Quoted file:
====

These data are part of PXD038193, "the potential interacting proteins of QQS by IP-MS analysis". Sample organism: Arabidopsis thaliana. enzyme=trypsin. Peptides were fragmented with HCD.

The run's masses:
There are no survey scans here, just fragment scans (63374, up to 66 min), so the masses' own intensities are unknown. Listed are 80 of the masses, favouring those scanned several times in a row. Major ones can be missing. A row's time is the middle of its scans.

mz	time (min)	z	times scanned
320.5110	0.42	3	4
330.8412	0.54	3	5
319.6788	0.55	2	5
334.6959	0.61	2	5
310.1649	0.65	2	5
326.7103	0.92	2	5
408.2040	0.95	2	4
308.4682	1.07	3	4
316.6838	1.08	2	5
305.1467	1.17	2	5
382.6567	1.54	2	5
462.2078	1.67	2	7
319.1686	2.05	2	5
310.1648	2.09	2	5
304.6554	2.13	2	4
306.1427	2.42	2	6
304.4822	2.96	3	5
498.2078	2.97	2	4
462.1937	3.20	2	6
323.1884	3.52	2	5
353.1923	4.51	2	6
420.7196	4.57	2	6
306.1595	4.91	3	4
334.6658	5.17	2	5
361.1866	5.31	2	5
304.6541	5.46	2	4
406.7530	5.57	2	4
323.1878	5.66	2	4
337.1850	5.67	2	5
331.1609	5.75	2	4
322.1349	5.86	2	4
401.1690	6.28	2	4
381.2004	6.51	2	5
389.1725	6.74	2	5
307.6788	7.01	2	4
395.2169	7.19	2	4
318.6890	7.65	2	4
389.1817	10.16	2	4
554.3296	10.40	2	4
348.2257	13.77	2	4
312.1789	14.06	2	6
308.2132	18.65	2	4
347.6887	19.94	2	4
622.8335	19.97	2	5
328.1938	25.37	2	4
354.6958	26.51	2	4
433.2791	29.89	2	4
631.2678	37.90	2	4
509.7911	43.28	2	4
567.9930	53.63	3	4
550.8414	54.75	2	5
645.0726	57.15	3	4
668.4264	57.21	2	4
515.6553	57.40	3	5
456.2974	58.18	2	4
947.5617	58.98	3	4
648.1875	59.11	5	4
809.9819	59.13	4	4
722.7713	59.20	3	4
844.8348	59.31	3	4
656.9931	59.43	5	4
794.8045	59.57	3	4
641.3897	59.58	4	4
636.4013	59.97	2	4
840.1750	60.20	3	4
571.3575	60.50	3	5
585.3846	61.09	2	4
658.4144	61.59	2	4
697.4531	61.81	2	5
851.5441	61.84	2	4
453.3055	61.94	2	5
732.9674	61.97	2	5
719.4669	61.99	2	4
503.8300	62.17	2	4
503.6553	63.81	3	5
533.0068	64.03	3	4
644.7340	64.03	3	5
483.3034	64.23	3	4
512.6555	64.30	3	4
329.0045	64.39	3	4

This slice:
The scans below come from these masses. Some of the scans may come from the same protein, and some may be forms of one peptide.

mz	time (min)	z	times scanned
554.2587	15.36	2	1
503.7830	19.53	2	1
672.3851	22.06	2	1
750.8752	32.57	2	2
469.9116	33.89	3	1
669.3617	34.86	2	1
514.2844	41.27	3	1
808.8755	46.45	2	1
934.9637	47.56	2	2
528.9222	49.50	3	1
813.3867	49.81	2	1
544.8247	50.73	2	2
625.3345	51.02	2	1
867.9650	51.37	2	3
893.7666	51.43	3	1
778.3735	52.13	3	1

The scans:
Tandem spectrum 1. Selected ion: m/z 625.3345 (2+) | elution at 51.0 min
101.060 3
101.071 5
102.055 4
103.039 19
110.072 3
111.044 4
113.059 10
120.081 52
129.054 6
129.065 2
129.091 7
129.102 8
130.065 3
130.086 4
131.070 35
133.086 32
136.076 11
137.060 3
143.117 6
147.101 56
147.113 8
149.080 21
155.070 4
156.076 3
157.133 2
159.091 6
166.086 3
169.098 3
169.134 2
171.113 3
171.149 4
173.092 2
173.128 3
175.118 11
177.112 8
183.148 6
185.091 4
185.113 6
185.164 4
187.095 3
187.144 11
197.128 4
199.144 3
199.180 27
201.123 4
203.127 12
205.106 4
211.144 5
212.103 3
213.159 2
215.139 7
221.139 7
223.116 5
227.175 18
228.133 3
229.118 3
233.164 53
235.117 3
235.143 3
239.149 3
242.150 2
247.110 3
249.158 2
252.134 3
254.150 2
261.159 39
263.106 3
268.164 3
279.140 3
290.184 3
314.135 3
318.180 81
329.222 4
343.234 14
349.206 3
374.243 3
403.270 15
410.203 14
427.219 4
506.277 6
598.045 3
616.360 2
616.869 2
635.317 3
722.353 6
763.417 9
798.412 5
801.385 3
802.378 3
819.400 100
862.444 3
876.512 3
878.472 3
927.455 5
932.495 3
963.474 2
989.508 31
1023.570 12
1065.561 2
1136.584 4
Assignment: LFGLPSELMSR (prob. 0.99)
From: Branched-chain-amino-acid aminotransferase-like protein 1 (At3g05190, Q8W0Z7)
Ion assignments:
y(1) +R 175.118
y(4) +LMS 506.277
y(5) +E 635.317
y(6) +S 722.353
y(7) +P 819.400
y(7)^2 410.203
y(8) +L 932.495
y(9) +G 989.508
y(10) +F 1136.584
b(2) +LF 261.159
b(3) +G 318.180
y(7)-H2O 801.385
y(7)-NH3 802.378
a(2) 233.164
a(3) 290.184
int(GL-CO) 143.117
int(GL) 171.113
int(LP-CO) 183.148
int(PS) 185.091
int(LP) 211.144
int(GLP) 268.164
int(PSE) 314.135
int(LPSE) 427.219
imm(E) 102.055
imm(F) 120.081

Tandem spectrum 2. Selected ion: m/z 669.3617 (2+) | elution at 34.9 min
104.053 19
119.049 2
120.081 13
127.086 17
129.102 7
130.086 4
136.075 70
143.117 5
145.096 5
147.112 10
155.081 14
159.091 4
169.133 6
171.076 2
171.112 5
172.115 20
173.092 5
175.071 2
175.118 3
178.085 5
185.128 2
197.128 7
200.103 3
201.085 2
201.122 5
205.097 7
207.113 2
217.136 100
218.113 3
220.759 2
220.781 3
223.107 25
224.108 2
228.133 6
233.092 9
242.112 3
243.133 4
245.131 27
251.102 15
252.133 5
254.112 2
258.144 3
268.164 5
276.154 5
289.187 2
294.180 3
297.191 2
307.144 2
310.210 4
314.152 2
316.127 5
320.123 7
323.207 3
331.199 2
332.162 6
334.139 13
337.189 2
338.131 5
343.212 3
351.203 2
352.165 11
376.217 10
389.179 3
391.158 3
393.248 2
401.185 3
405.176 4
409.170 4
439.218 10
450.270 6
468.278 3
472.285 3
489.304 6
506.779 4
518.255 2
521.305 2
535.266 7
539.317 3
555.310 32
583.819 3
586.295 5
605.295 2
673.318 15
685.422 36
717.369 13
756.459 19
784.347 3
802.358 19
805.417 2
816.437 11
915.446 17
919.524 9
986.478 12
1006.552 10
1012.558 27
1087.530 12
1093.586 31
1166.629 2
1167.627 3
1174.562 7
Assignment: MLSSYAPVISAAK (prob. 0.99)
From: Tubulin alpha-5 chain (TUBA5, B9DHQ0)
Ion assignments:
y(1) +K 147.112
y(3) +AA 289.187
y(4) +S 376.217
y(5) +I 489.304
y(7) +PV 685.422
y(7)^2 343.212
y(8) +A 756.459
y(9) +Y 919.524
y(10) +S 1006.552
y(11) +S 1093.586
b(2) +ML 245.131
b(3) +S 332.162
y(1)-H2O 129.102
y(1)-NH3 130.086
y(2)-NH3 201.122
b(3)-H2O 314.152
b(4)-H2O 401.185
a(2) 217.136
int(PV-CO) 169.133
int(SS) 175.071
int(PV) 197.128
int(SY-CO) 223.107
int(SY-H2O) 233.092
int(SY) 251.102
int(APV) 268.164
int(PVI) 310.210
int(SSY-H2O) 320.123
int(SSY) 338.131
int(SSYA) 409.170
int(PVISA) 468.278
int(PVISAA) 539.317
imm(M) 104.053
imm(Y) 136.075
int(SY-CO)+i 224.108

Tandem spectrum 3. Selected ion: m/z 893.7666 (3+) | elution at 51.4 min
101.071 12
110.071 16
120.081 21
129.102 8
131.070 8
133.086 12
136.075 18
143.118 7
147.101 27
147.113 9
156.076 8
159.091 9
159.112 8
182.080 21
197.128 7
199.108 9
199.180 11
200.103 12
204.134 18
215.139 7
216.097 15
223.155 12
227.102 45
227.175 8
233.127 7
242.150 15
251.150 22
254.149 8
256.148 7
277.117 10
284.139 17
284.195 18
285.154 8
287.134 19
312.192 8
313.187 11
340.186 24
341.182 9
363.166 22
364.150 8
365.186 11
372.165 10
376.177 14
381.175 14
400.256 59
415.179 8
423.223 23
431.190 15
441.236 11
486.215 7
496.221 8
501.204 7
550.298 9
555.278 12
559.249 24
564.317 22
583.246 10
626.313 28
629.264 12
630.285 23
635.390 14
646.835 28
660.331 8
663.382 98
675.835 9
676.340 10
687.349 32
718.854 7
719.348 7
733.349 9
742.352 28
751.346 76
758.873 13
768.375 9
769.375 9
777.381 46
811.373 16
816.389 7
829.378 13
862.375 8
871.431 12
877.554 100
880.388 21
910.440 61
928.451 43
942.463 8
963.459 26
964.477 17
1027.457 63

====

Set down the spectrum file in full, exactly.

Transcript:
These data are part of PXD038193, "the potential interacting proteins of QQS by IP-MS analysis". Sample organism: Arabidopsis thaliana. enzyme=trypsin. Peptides were fragmented with HCD.

The run's masses:
There are no survey scans here, just fragment scans (63374, up to 66 min), so the masses' own intensities are unknown. Listed are 80 of the masses, favouring those scanned several times in a row. Major ones can be missing. A row's time is the middle of its scans.

mz	time (min)	z	times scanned
320.5110	0.42	3	4
330.8412	0.54	3	5
319.6788	0.55	2	5
334.6959	0.61	2	5
310.1649	0.65	2	5
326.7103	0.92	2	5
408.2040	0.95	2	4
308.4682	1.07	3	4
316.6838	1.08	2	5
305.1467	1.17	2	5
382.6567	1.54	2	5
462.2078	1.67	2	7
319.1686	2.05	2	5
310.1648	2.09	2	5
304.6554	2.13	2	4
306.1427	2.42	2	6
304.4822	2.96	3	5
498.2078	2.97	2	4
462.1937	3.20	2	6
323.1884	3.52	2	5
353.1923	4.51	2	6
420.7196	4.57	2	6
306.1595	4.91	3	4
334.6658	5.17	2	5
361.1866	5.31	2	5
304.6541	5.46	2	4
406.7530	5.57	2	4
323.1878	5.66	2	4
337.1850	5.67	2	5
331.1609	5.75	2	4
322.1349	5.86	2	4
401.1690	6.28	2	4
381.2004	6.51	2	5
389.1725	6.74	2	5
307.6788	7.01	2	4
395.2169	7.19	2	4
318.6890	7.65	2	4
389.1817	10.16	2	4
554.3296	10.40	2	4
348.2257	13.77	2	4
312.1789	14.06	2	6
308.2132	18.65	2	4
347.6887	19.94	2	4
622.8335	19.97	2	5
328.1938	25.37	2	4
354.6958	26.51	2	4
433.2791	29.89	2	4
631.2678	37.90	2	4
509.7911	43.28	2	4
567.9930	53.63	3	4
550.8414	54.75	2	5
645.0726	57.15	3	4
668.4264	57.21	2	4
515.6553	57.40	3	5
456.2974	58.18	2	4
947.5617	58.98	3	4
648.1875	59.11	5	4
809.9819	59.13	4	4
722.7713	59.20	3	4
844.8348	59.31	3	4
656.9931	59.43	5	4
794.8045	59.57	3	4
641.3897	59.58	4	4
636.4013	59.97	2	4
840.1750	60.20	3	4
571.3575	60.50	3	5
585.3846	61.09	2	4
658.4144	61.59	2	4
697.4531	61.81	2	5
851.5441	61.84	2	4
453.3055	61.94	2	5
732.9674	61.97	2	5
719.4669	61.99	2	4
503.8300	62.17	2	4
503.6553	63.81	3	5
533.0068	64.03	3	4
644.7340	64.03	3	5
483.3034	64.23	3	4
512.6555	64.30	3	4
329.0045	64.39	3	4

This slice:
The scans below come from these masses. Some of the scans may come from the same protein, and some may be forms of one peptide.

mz	time (min)	z	times scanned
554.2587	15.36	2	1
503.7830	19.53	2	1
672.3851	22.06	2	1
750.8752	32.57	2	2
469.9116	33.89	3	1
669.3617	34.86	2	1
514.2844	41.27	3	1
808.8755	46.45	2	1
934.9637	47.56	2	2
528.9222	49.50	3	1
813.3867	49.81	2	1
544.8247	50.73	2	2
625.3345	51.02	2	1
867.9650	51.37	2	3
893.7666	51.43	3	1
778.3735	52.13	3	1

The scans:
Tandem spectrum 1. Selected ion: m/z 625.3345 (2+) | elution at 51.0 min
101.060 3
101.071 5
102.055 4
103.039 19
110.072 3
111.044 4
113.059 10
120.081 52
129.054 6
129.065 2
129.091 7
129.102 8
130.065 3
130.086 4
131.070 35
133.086 32
136.076 11
137.060 3
143.117 6
147.101 56
147.113 8
149.080 21
155.070 4
156.076 3
157.133 2
159.091 6
166.086 3
169.098 3
169.134 2
171.113 3
171.149 4
173.092 2
173.128 3
175.118 11
177.112 8
183.148 6
185.091 4
185.113 6
185.164 4
187.095 3
187.144 11
197.128 4
199.144 3
199.180 27
201.123 4
203.127 12
205.106 4
211.144 5
212.103 3
213.159 2
215.139 7
221.139 7
223.116 5
227.175 18
228.133 3
229.118 3
233.164 53
235.117 3
235.143 3
239.149 3
242.150 2
247.110 3
249.158 2
252.134 3
254.150 2
261.159 39
263.106 3
268.164 3
279.140 3
290.184 3
314.135 3
318.180 81
329.222 4
343.234 14
349.206 3
374.243 3
403.270 15
410.203 14
427.219 4
506.277 6
598.045 3
616.360 2
616.869 2
635.317 3
722.353 6
763.417 9
798.412 5
801.385 3
802.378 3
819.400 100
862.444 3
876.512 3
878.472 3
927.455 5
932.495 3
963.474 2
989.508 31
1023.570 12
1065.561 2
1136.584 4
Assignment: LFGLPSELMSR (prob. 0.99)
From: Branched-chain-amino-acid aminotransferase-like protein 1 (At3g05190, Q8W0Z7)
Ion assignments:
y(1) +R 175.118
y(4) +LMS 506.277
y(5) +E 635.317
y(6) +S 722.353
y(7) +P 819.400
y(7)^2 410.203
y(8) +L 932.495
y(9) +G 989.508
y(10) +F 1136.584
b(2) +LF 261.159
b(3) +G 318.180
y(7)-H2O 801.385
y(7)-NH3 802.378
a(2) 233.164
a(3) 290.184
int(GL-CO) 143.117
int(GL) 171.113
int(LP-CO) 183.148
int(PS) 185.091
int(LP) 211.144
int(GLP) 268.164
int(PSE) 314.135
int(LPSE) 427.219
imm(E) 102.055
imm(F) 120.081

Tandem spectrum 2. Selected ion: m/z 669.3617 (2+) | elution at 34.9 min
104.053 19
119.049 2
120.081 13
127.086 17
129.102 7
130.086 4
136.075 70
143.117 5
145.096 5
147.112 10
155.081 14
159.091 4
169.133 6
171.076 2
171.112 5
172.115 20
173.092 5
175.071 2
175.118 3
178.085 5
185.128 2
197.128 7
200.103 3
201.085 2
201.122 5
205.097 7
207.113 2
217.136 100
218.113 3
220.759 2
220.781 3
223.107 25
224.108 2
228.133 6
233.092 9
242.112 3
243.133 4
245.131 27
251.102 15
252.133 5
254.112 2
258.144 3
268.164 5
276.154 5
289.187 2
294.180 3
297.191 2
307.144 2
310.210 4
314.152 2
316.127 5
320.123 7
323.207 3
331.199 2
332.162 6
334.139 13
337.189 2
338.131 5
343.212 3
351.203 2
352.165 11
376.217 10
389.179 3
391.158 3
393.248 2
401.185 3
405.176 4
409.170 4
439.218 10
450.270 6
468.278 3
472.285 3
489.304 6
506.779 4
518.255 2
521.305 2
535.266 7
539.317 3
555.310 32
583.819 3
586.295 5
605.295 2
673.318 15
685.422 36
717.369 13
756.459 19
784.347 3
802.358 19
805.417 2
816.437 11
915.446 17
919.524 9
986.478 12
1006.552 10
1012.558 27
1087.530 12
1093.586 31
1166.629 2
1167.627 3
1174.562 7
Assignment: MLSSYAPVISAAK (prob. 0.99)
From: Tubulin alpha-5 chain (TUBA5, B9DHQ0)
Ion assignments:
y(1) +K 147.112
y(3) +AA 289.187
y(4) +S 376.217
y(5) +I 489.304
y(7) +PV 685.422
y(7)^2 343.212
y(8) +A 756.459
y(9) +Y 919.524
y(10) +S 1006.552
y(11) +S 1093.586
b(2) +ML 245.131
b(3) +S 332.162
y(1)-H2O 129.102
y(1)-NH3 130.086
y(2)-NH3 201.122
b(3)-H2O 314.152
b(4)-H2O 401.185
a(2) 217.136
int(PV-CO) 169.133
int(SS) 175.071
int(PV) 197.128
int(SY-CO) 223.107
int(SY-H2O) 233.092
int(SY) 251.102
int(APV) 268.164
int(PVI) 310.210
int(SSY-H2O) 320.123
int(SSY) 338.131
int(SSYA) 409.170
int(PVISA) 468.278
int(PVISAA) 539.317
imm(M) 104.053
imm(Y) 136.075
int(SY-CO)+i 224.108

Tandem spectrum 3. Selected ion: m/z 893.7666 (3+) | elution at 51.4 min
101.071 12
110.071 16
120.081 21
129.102 8
131.070 8
133.086 12
136.075 18
143.118 7
147.101 27
147.113 9
156.076 8
159.091 9
159.112 8
182.080 21
197.128 7
199.108 9
199.180 11
200.103 12
204.134 18
215.139 7
216.097 15
223.155 12
227.102 45
227.175 8
233.127 7
242.150 15
251.150 22
254.149 8
256.148 7
277.117 10
284.139 17
284.195 18
285.154 8
287.134 19
312.192 8
313.187 11
340.186 24
341.182 9
363.166 22
364.150 8
365.186 11
372.165 10
376.177 14
381.175 14
400.256 59
415.179 8
423.223 23
431.190 15
441.236 11
486.215 7
496.221 8
501.204 7
550.298 9
555.278 12
559.249 24
564.317 22
583.246 10
626.313 28
629.264 12
630.285 23
635.390 14
646.835 28
660.331 8
663.382 98
675.835 9
676.340 10
687.349 32
718.854 7
719.348 7
733.349 9
742.352 28
751.346 76
758.873 13
768.375 9
769.375 9
777.381 46
811.373 16
816.389 7
829.378 13
862.375 8
871.431 12
877.554 100
880.388 21
910.440 61
928.451 43
942.463 8
963.459 26
964.477 17
1027.457 63